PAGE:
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Saturday, February 28, 2009

8 factors may increase risk of fatal asthma

I've been reading this great book called Fatal Asthma lately, in which the authors have pinpointed some factors that might contribute to increasing your chance of having a fatal asthma attack.

Factors that increase your risk of a fatal attack are:

  1. Low socioeconomic status: It causes barriers to good care including lack of health insurance and financial ability to pay for meds needed to manage asthma. Plus, poor economic status makes it difficult to get away from poor quality housing such as those infested with common allergens like dust mites, cockroaches and even rodents. Another barrier to good health created here is lack of funds to afford regular doctor visits and the medications required to prevent and treat asthma.
  2. Poor social support: It's important to have people around you who understand asthma and can encourage you to take care of yourself, and help you spot early warning signs. If you are a severe asthmatic, it's good to have someone encouraging you to eat right, exercises and take your meds. The same can be true of kids. Also, failure of parents to remove a child from harmful environments (such as second hand smoke, allergens, , dust mites, etc) may be a problem that contributes to uncontrolled and chronic asthma.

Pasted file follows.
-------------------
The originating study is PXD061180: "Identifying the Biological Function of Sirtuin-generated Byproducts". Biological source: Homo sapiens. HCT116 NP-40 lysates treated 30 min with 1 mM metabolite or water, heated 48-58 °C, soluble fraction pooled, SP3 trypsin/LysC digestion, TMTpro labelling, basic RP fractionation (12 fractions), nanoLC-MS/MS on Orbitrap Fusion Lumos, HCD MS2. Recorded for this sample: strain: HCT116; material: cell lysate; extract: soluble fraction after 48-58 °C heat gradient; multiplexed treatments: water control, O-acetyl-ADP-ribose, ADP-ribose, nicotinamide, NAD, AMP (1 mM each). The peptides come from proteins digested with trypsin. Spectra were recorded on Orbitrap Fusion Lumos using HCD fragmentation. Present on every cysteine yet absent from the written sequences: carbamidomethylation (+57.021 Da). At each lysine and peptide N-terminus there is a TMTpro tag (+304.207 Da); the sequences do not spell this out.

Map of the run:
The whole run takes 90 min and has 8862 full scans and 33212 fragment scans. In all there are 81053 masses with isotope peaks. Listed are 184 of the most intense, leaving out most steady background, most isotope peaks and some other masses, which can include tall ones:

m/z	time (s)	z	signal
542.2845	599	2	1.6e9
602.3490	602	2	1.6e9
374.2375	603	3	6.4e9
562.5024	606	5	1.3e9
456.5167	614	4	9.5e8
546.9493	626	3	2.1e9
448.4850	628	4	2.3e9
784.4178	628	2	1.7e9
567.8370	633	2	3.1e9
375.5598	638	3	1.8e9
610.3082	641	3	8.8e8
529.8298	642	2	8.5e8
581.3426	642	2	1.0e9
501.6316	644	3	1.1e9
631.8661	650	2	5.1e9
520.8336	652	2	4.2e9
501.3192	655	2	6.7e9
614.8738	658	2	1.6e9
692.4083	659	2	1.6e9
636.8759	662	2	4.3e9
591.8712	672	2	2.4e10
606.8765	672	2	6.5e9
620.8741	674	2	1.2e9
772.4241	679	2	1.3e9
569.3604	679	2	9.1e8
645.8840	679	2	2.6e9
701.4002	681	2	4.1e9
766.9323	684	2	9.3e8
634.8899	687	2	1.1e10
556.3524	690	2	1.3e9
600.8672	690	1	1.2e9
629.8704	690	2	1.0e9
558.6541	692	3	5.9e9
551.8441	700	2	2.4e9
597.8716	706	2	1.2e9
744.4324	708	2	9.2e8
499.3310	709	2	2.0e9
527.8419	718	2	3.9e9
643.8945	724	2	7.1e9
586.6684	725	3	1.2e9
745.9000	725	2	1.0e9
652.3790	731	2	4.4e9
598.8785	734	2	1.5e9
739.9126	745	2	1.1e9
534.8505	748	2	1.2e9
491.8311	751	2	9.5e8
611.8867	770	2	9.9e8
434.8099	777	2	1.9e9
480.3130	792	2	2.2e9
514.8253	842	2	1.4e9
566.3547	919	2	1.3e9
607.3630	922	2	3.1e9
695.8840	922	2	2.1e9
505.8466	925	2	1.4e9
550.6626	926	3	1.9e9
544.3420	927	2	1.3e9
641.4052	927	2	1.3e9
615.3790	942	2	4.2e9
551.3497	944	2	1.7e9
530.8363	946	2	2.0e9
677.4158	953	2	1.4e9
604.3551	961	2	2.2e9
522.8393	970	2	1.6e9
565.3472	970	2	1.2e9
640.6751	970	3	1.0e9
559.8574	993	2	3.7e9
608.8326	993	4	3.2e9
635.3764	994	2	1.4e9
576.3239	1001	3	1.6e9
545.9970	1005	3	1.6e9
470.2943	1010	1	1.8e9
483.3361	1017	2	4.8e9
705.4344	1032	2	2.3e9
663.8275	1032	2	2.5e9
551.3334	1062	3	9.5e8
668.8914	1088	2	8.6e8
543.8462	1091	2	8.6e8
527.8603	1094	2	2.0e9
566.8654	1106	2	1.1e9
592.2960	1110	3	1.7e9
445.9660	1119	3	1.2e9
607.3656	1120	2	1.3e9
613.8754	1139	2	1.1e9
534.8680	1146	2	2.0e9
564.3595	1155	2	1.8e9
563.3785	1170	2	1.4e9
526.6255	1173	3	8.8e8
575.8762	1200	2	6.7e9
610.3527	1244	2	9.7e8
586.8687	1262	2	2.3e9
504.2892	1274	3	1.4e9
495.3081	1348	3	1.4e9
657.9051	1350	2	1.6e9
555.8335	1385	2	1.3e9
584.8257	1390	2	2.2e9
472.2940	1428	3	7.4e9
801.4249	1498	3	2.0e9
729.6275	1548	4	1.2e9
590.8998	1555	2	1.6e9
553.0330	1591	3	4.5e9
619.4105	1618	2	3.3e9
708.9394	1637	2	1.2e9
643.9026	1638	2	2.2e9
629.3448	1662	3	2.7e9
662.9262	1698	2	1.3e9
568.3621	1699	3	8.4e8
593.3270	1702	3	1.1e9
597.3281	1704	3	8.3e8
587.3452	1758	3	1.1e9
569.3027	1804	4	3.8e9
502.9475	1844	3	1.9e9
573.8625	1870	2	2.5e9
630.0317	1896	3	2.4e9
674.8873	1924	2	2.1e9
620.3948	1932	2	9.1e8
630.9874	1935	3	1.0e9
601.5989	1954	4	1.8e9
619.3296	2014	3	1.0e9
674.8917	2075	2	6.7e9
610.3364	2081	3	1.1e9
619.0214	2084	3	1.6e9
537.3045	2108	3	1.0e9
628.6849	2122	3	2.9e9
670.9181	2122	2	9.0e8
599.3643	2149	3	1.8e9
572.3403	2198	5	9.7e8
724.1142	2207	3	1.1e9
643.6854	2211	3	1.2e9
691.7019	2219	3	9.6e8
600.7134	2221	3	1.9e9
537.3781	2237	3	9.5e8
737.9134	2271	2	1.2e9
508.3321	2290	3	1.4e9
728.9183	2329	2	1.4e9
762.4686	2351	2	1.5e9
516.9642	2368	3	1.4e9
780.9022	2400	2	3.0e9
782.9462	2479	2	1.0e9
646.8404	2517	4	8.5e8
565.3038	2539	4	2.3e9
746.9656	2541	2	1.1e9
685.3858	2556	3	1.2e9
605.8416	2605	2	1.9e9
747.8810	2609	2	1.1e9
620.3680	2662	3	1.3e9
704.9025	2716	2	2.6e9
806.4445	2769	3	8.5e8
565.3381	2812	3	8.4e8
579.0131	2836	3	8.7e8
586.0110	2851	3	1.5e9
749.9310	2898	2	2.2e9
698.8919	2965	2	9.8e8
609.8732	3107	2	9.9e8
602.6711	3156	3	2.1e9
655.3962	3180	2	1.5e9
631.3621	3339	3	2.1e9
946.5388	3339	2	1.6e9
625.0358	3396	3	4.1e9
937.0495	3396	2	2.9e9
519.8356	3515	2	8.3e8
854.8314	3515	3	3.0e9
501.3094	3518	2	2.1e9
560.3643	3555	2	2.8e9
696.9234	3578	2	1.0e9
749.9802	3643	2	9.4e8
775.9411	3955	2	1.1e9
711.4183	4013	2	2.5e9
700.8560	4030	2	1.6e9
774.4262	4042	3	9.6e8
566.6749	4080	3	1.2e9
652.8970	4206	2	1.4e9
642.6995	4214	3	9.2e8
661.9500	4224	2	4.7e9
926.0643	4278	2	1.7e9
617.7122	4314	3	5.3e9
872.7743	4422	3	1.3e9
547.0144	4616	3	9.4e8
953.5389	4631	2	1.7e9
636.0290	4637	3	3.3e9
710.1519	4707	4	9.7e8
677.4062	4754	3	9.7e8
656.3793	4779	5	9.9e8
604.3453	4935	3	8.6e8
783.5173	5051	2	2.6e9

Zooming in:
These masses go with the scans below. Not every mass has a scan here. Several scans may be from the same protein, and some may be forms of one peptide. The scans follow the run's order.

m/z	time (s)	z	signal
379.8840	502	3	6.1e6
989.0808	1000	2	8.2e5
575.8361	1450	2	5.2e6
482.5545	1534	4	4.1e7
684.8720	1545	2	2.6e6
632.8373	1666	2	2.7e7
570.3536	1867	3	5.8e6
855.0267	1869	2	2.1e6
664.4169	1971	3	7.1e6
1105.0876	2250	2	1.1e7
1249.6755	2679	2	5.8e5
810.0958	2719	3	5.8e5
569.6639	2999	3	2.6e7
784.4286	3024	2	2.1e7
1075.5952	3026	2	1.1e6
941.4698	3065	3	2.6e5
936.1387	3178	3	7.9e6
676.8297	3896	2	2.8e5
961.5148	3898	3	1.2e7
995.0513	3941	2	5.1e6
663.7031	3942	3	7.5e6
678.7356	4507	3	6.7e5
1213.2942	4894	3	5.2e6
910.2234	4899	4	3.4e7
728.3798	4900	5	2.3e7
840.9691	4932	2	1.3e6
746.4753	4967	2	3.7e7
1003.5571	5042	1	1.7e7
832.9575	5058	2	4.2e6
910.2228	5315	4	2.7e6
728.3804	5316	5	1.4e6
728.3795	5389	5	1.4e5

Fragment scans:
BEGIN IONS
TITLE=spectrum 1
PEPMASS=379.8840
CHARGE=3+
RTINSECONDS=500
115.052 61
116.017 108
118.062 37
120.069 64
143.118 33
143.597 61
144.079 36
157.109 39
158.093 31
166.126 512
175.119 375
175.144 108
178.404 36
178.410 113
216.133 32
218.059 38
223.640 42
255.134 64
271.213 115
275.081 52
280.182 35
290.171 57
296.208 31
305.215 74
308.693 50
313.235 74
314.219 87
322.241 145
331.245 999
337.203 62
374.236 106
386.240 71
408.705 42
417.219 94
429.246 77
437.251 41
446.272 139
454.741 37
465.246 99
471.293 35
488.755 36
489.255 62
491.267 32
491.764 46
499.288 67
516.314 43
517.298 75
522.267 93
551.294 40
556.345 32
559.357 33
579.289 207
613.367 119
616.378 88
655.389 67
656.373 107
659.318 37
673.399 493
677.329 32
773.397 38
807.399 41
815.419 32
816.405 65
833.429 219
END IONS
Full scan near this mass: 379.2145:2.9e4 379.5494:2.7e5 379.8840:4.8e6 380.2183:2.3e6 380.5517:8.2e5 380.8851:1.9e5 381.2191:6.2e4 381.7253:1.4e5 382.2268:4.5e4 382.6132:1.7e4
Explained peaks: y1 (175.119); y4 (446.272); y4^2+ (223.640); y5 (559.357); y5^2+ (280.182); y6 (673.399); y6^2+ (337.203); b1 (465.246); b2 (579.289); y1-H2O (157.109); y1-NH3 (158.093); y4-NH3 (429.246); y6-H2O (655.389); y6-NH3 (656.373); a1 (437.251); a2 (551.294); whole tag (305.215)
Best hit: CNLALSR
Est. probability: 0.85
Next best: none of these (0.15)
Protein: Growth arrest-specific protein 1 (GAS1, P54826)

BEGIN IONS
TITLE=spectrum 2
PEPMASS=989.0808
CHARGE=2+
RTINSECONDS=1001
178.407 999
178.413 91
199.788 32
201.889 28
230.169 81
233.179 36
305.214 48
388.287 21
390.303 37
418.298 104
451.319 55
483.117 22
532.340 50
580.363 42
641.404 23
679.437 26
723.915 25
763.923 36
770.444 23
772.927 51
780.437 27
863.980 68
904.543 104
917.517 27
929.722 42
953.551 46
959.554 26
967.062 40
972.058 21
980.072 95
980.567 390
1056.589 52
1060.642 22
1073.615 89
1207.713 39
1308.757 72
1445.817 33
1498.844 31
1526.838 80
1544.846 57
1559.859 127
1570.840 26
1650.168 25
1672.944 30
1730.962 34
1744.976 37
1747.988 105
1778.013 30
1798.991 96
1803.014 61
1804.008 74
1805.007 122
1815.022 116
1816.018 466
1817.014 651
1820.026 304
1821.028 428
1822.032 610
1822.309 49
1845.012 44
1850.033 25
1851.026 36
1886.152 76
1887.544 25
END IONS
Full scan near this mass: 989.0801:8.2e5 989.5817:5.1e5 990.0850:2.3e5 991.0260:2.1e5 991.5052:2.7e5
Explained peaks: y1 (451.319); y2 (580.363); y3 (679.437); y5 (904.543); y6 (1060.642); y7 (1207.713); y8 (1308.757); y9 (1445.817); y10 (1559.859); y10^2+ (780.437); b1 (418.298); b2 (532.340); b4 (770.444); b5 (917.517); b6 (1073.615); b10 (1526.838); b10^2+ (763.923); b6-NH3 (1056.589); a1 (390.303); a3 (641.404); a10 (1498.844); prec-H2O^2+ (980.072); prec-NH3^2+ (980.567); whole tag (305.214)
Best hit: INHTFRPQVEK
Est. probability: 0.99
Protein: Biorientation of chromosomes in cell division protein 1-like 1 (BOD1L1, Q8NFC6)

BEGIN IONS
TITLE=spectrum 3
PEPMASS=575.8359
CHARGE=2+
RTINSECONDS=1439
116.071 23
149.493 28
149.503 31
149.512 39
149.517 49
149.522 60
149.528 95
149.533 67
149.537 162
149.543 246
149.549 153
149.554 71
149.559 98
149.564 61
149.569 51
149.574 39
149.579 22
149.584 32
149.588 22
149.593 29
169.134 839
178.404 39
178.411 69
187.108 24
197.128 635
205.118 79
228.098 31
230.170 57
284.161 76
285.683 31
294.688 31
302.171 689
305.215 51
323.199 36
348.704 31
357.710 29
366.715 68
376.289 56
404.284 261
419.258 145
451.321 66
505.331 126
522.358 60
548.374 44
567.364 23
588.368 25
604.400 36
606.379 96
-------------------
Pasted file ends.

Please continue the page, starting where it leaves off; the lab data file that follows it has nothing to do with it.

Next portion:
3. Smoking: This increases airflow obstruction and usually results in severe asthma.
  4. Cardiac disease: Drugs used to treat arrhythmia's may worsen asthma.
  5. Substance abuse: This can delay treatment for asthma and require its own separate treatment.
  6. Previous near fatal attack: Bronchial sensitivities may persist as steroids and other meds are being weaned, predisposing the asthmatic to an even more severe episode. Plus the fact that one was just released from the hospital may lead one to not wanting to go back, thus delaying treatment upon return of symptoms. Denial that symptoms have returned can also lead to further asthma complications which increase the risk of fatal asthma.
  7. Denial: If you don't admit you have a problem you will not get the care you need to manage your disease.
  8. Poor perception: Some people may overlook early warnings signs and under treat, and this may result in the asthmatic waiting too long to get the care he or she needs.
  9. Location: All of the following may lead to an inability to get proper and quick care: Lack of easy access to medical help, or if the closest hospital is far from where the asthmatic is, or if the asthmatic is alone
  10. Allergies: 60-80% of asthmatic children have at least one allergy.


Anne said...

I am not clear as to the connection/causation between asthma and COPD, but when asthma ("reversible") becomes something else, which is not reversible, is asthma then sometimes blamed when the second condition causes the death?

Freadom said...

Great question. It is possible that might be the case, but it's difficult to know for sure.

There was one study I read about where in 80% of the near fatal asthma cases reviewed, the asthmatic also smoked. That means the patient probably had asthma paired with COPD, and thus enhanced airway obstruction.

Whereas if the patient had asthma alone he may have been able to manage his asthma, the COPD component compounded the already compromised lungs making these cases near death experiences.

While asthma gets blamed for the death, the real culprit was COPD.